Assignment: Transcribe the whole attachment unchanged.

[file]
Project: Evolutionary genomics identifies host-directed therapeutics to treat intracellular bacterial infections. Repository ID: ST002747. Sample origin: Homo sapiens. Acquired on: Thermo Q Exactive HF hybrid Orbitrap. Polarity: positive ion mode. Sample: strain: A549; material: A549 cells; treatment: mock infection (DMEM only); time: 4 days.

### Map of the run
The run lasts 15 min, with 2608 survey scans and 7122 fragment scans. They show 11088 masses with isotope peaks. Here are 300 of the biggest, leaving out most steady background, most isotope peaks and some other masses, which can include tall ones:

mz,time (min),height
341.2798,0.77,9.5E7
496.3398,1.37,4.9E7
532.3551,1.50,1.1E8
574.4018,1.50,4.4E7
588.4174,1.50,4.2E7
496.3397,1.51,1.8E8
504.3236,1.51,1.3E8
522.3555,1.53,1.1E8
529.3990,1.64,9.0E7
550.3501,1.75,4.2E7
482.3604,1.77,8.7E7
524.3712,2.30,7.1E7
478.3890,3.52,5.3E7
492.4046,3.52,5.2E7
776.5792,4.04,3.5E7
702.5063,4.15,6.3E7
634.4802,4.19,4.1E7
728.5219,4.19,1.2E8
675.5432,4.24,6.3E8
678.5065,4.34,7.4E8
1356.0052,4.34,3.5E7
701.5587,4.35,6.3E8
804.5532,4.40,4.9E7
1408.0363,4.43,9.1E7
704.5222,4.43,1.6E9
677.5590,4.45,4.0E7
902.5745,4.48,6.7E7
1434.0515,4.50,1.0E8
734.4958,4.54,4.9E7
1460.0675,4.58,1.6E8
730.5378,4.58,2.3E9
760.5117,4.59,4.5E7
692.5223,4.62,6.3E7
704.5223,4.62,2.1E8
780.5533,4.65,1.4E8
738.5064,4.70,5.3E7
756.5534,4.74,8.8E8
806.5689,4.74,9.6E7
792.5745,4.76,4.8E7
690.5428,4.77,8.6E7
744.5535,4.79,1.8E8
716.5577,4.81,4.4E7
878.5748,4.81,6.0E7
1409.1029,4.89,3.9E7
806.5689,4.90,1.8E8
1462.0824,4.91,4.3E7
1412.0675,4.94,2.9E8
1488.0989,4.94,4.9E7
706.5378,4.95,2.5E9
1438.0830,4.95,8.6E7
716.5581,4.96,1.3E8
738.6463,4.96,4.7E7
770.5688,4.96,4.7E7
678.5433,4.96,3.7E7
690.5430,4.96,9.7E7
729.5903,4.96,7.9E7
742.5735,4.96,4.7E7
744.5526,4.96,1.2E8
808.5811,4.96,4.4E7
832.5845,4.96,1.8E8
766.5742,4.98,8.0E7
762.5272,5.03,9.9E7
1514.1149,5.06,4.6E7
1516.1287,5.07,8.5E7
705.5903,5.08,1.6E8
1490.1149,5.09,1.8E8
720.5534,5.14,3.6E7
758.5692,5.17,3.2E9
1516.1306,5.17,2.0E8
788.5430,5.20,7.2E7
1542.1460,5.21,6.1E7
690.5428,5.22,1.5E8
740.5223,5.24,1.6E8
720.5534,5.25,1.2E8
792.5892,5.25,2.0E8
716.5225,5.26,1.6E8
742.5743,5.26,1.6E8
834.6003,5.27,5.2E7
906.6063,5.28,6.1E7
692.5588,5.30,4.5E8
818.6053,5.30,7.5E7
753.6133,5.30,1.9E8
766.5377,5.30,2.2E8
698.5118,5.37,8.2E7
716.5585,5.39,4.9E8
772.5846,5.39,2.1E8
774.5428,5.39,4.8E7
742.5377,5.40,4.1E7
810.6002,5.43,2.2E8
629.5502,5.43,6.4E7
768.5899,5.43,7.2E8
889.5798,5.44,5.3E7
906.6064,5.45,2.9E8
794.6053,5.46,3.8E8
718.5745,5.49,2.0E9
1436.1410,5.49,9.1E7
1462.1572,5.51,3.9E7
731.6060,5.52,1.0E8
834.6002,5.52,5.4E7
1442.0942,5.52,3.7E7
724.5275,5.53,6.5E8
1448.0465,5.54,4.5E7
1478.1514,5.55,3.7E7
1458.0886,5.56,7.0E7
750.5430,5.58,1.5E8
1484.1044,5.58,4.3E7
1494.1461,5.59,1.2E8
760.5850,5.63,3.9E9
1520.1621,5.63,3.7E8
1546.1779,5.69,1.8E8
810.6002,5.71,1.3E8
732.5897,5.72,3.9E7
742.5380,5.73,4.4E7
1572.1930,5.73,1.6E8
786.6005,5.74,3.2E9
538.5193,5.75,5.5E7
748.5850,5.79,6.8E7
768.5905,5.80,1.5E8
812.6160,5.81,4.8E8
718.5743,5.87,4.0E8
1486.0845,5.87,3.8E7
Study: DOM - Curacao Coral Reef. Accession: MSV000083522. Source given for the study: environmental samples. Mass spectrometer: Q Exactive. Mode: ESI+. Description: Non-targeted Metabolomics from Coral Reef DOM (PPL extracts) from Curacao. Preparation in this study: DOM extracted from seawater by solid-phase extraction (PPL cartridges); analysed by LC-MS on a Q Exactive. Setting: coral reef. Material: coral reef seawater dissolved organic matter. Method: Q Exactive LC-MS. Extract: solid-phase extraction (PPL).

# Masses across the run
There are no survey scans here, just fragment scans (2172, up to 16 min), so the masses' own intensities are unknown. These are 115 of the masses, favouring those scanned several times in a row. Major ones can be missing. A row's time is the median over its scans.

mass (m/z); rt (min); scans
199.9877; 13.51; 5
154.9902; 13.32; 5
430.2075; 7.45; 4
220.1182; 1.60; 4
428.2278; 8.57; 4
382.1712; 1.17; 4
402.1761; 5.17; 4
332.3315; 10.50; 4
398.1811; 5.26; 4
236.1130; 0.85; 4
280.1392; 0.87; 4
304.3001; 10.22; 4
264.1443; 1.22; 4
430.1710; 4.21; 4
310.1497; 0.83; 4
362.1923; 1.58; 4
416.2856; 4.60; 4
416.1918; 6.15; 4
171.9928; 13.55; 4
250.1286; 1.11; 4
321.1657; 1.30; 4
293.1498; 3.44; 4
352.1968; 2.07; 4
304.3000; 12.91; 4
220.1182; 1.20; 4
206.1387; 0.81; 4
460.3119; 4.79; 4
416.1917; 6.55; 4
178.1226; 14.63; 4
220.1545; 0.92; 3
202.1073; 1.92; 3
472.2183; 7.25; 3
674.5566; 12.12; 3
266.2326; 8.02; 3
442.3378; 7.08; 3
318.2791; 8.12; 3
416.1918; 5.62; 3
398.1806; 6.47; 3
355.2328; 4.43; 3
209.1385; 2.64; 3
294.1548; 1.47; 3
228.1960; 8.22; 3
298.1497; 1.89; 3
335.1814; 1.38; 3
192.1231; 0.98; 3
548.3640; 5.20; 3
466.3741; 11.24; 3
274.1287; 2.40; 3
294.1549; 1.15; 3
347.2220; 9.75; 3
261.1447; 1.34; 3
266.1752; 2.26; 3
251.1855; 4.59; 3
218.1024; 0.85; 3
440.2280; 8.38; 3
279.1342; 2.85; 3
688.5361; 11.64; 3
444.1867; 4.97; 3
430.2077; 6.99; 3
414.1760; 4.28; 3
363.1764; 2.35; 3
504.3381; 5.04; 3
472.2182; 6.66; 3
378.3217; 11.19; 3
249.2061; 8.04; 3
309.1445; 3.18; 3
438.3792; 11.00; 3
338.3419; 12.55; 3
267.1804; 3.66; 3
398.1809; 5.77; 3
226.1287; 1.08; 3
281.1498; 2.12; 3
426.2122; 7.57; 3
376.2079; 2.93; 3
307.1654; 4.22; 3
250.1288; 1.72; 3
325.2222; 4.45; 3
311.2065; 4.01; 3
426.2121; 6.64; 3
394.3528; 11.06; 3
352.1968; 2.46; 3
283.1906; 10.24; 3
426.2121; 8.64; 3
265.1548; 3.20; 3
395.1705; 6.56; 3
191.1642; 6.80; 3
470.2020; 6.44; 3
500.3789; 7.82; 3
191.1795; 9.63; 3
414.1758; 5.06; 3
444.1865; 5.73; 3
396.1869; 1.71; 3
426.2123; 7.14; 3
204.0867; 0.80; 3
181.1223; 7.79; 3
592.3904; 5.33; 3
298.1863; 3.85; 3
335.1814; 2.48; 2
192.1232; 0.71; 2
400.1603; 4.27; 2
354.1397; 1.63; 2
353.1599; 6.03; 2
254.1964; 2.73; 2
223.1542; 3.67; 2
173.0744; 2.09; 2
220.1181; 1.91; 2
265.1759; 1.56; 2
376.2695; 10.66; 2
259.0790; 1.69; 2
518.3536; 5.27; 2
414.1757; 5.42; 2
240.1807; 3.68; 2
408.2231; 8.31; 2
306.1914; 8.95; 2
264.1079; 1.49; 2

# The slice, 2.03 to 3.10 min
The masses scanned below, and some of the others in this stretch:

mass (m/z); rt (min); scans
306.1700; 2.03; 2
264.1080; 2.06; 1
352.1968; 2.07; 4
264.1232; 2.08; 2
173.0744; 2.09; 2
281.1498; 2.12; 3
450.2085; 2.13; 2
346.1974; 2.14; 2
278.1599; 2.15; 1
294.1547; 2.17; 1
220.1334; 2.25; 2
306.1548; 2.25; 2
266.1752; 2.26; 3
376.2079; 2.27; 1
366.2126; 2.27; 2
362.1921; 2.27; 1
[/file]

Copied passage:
Project: Evolutionary genomics identifies host-directed therapeutics to treat intracellular bacterial infections. Repository ID: ST002747. Sample origin: Homo sapiens. Acquired on: Thermo Q Exactive HF hybrid Orbitrap. Polarity: positive ion mode. Sample: strain: A549; material: A549 cells; treatment: mock infection (DMEM only); time: 4 days.

### Map of the run
The run lasts 15 min, with 2608 survey scans and 7122 fragment scans. They show 11088 masses with isotope peaks. Here are 300 of the biggest, leaving out most steady background, most isotope peaks and some other masses, which can include tall ones:

mz,time (min),height
341.2798,0.77,9.5E7
496.3398,1.37,4.9E7
532.3551,1.50,1.1E8
574.4018,1.50,4.4E7
588.4174,1.50,4.2E7
496.3397,1.51,1.8E8
504.3236,1.51,1.3E8
522.3555,1.53,1.1E8
529.3990,1.64,9.0E7
550.3501,1.75,4.2E7
482.3604,1.77,8.7E7
524.3712,2.30,7.1E7
478.3890,3.52,5.3E7
492.4046,3.52,5.2E7
776.5792,4.04,3.5E7
702.5063,4.15,6.3E7
634.4802,4.19,4.1E7
728.5219,4.19,1.2E8
675.5432,4.24,6.3E8
678.5065,4.34,7.4E8
1356.0052,4.34,3.5E7
701.5587,4.35,6.3E8
804.5532,4.40,4.9E7
1408.0363,4.43,9.1E7
704.5222,4.43,1.6E9
677.5590,4.45,4.0E7
902.5745,4.48,6.7E7
1434.0515,4.50,1.0E8
734.4958,4.54,4.9E7
1460.0675,4.58,1.6E8
730.5378,4.58,2.3E9
760.5117,4.59,4.5E7
692.5223,4.62,6.3E7
704.5223,4.62,2.1E8
780.5533,4.65,1.4E8
738.5064,4.70,5.3E7
756.5534,4.74,8.8E8
806.5689,4.74,9.6E7
792.5745,4.76,4.8E7
690.5428,4.77,8.6E7
744.5535,4.79,1.8E8
716.5577,4.81,4.4E7
878.5748,4.81,6.0E7
1409.1029,4.89,3.9E7
806.5689,4.90,1.8E8
1462.0824,4.91,4.3E7
1412.0675,4.94,2.9E8
1488.0989,4.94,4.9E7
706.5378,4.95,2.5E9
1438.0830,4.95,8.6E7
716.5581,4.96,1.3E8
738.6463,4.96,4.7E7
770.5688,4.96,4.7E7
678.5433,4.96,3.7E7
690.5430,4.96,9.7E7
729.5903,4.96,7.9E7
742.5735,4.96,4.7E7
744.5526,4.96,1.2E8
808.5811,4.96,4.4E7
832.5845,4.96,1.8E8
766.5742,4.98,8.0E7
762.5272,5.03,9.9E7
1514.1149,5.06,4.6E7
1516.1287,5.07,8.5E7
705.5903,5.08,1.6E8
1490.1149,5.09,1.8E8
720.5534,5.14,3.6E7
758.5692,5.17,3.2E9
1516.1306,5.17,2.0E8
788.5430,5.20,7.2E7
1542.1460,5.21,6.1E7
690.5428,5.22,1.5E8
740.5223,5.24,1.6E8
720.5534,5.25,1.2E8
792.5892,5.25,2.0E8
716.5225,5.26,1.6E8
742.5743,5.26,1.6E8
834.6003,5.27,5.2E7
906.6063,5.28,6.1E7
692.5588,5.30,4.5E8
818.6053,5.30,7.5E7
753.6133,5.30,1.9E8
766.5377,5.30,2.2E8
698.5118,5.37,8.2E7
716.5585,5.39,4.9E8
772.5846,5.39,2.1E8
774.5428,5.39,4.8E7
742.5377,5.40,4.1E7
810.6002,5.43,2.2E8
629.5502,5.43,6.4E7
768.5899,5.43,7.2E8
889.5798,5.44,5.3E7
906.6064,5.45,2.9E8
794.6053,5.46,3.8E8
718.5745,5.49,2.0E9
1436.1410,5.49,9.1E7
1462.1572,5.51,3.9E7
731.6060,5.52,1.0E8
834.6002,5.52,5.4E7
1442.0942,5.52,3.7E7
724.5275,5.53,6.5E8
1448.0465,5.54,4.5E7
1478.1514,5.55,3.7E7
1458.0886,5.56,7.0E7
750.5430,5.58,1.5E8
1484.1044,5.58,4.3E7
1494.1461,5.59,1.2E8
760.5850,5.63,3.9E9
1520.1621,5.63,3.7E8
1546.1779,5.69,1.8E8
810.6002,5.71,1.3E8
732.5897,5.72,3.9E7
742.5380,5.73,4.4E7
1572.1930,5.73,1.6E8
786.6005,5.74,3.2E9
538.5193,5.75,5.5E7
748.5850,5.79,6.8E7
768.5905,5.80,1.5E8
812.6160,5.81,4.8E8
718.5743,5.87,4.0E8
1486.0845,5.87,3.8E7
Study: DOM - Curacao Coral Reef. Accession: MSV000083522. Source given for the study: environmental samples. Mass spectrometer: Q Exactive. Mode: ESI+. Description: Non-targeted Metabolomics from Coral Reef DOM (PPL extracts) from Curacao. Preparation in this study: DOM extracted from seawater by solid-phase extraction (PPL cartridges); analysed by LC-MS on a Q Exactive. Setting: coral reef. Material: coral reef seawater dissolved organic matter. Method: Q Exactive LC-MS. Extract: solid-phase extraction (PPL).

# Masses across the run
There are no survey scans here, just fragment scans (2172, up to 16 min), so the masses' own intensities are unknown. These are 115 of the masses, favouring those scanned several times in a row. Major ones can be missing. A row's time is the median over its scans.

mass (m/z); rt (min); scans
199.9877; 13.51; 5
154.9902; 13.32; 5
430.2075; 7.45; 4
220.1182; 1.60; 4
428.2278; 8.57; 4
382.1712; 1.17; 4
402.1761; 5.17; 4
332.3315; 10.50; 4
398.1811; 5.26; 4
236.1130; 0.85; 4
280.1392; 0.87; 4
304.3001; 10.22; 4
264.1443; 1.22; 4
430.1710; 4.21; 4
310.1497; 0.83; 4
362.1923; 1.58; 4
416.2856; 4.60; 4
416.1918; 6.15; 4
171.9928; 13.55; 4
250.1286; 1.11; 4
321.1657; 1.30; 4
293.1498; 3.44; 4
352.1968; 2.07; 4
304.3000; 12.91; 4
220.1182; 1.20; 4
206.1387; 0.81; 4
460.3119; 4.79; 4
416.1917; 6.55; 4
178.1226; 14.63; 4
220.1545; 0.92; 3
202.1073; 1.92; 3
472.2183; 7.25; 3
674.5566; 12.12; 3
266.2326; 8.02; 3
442.3378; 7.08; 3
318.2791; 8.12; 3
416.1918; 5.62; 3
398.1806; 6.47; 3
355.2328; 4.43; 3
209.1385; 2.64; 3
294.1548; 1.47; 3
228.1960; 8.22; 3
298.1497; 1.89; 3
335.1814; 1.38; 3
192.1231; 0.98; 3
548.3640; 5.20; 3
466.3741; 11.24; 3
274.1287; 2.40; 3
294.1549; 1.15; 3
347.2220; 9.75; 3
261.1447; 1.34; 3
266.1752; 2.26; 3
251.1855; 4.59; 3
218.1024; 0.85; 3
440.2280; 8.38; 3
279.1342; 2.85; 3
688.5361; 11.64; 3
444.1867; 4.97; 3
430.2077; 6.99; 3
414.1760; 4.28; 3
363.1764; 2.35; 3
504.3381; 5.04; 3
472.2182; 6.66; 3
378.3217; 11.19; 3
249.2061; 8.04; 3
309.1445; 3.18; 3
438.3792; 11.00; 3
338.3419; 12.55; 3
267.1804; 3.66; 3
398.1809; 5.77; 3
226.1287; 1.08; 3
281.1498; 2.12; 3
426.2122; 7.57; 3
376.2079; 2.93; 3
307.1654; 4.22; 3
250.1288; 1.72; 3
325.2222; 4.45; 3
311.2065; 4.01; 3
426.2121; 6.64; 3
394.3528; 11.06; 3
352.1968; 2.46; 3
283.1906; 10.24; 3
426.2121; 8.64; 3
265.1548; 3.20; 3
395.1705; 6.56; 3
191.1642; 6.80; 3
470.2020; 6.44; 3
500.3789; 7.82; 3
191.1795; 9.63; 3
414.1758; 5.06; 3
444.1865; 5.73; 3
396.1869; 1.71; 3
426.2123; 7.14; 3
204.0867; 0.80; 3
181.1223; 7.79; 3
592.3904; 5.33; 3
298.1863; 3.85; 3
335.1814; 2.48; 2
192.1232; 0.71; 2
400.1603; 4.27; 2
354.1397; 1.63; 2
353.1599; 6.03; 2
254.1964; 2.73; 2
223.1542; 3.67; 2
173.0744; 2.09; 2
220.1181; 1.91; 2
265.1759; 1.56; 2
376.2695; 10.66; 2
259.0790; 1.69; 2
518.3536; 5.27; 2
414.1757; 5.42; 2
240.1807; 3.68; 2
408.2231; 8.31; 2
306.1914; 8.95; 2
264.1079; 1.49; 2

# The slice, 2.03 to 3.10 min
The masses scanned below, and some of the others in this stretch:

mass (m/z); rt (min); scans
306.1700; 2.03; 2
264.1080; 2.06; 1
352.1968; 2.07; 4
264.1232; 2.08; 2
173.0744; 2.09; 2
281.1498; 2.12; 3
450.2085; 2.13; 2
346.1974; 2.14; 2
278.1599; 2.15; 1
294.1547; 2.17; 1
220.1334; 2.25; 2
306.1548; 2.25; 2
266.1752; 2.26; 3
376.2079; 2.27; 1
366.2126; 2.27; 2
362.1921; 2.27; 1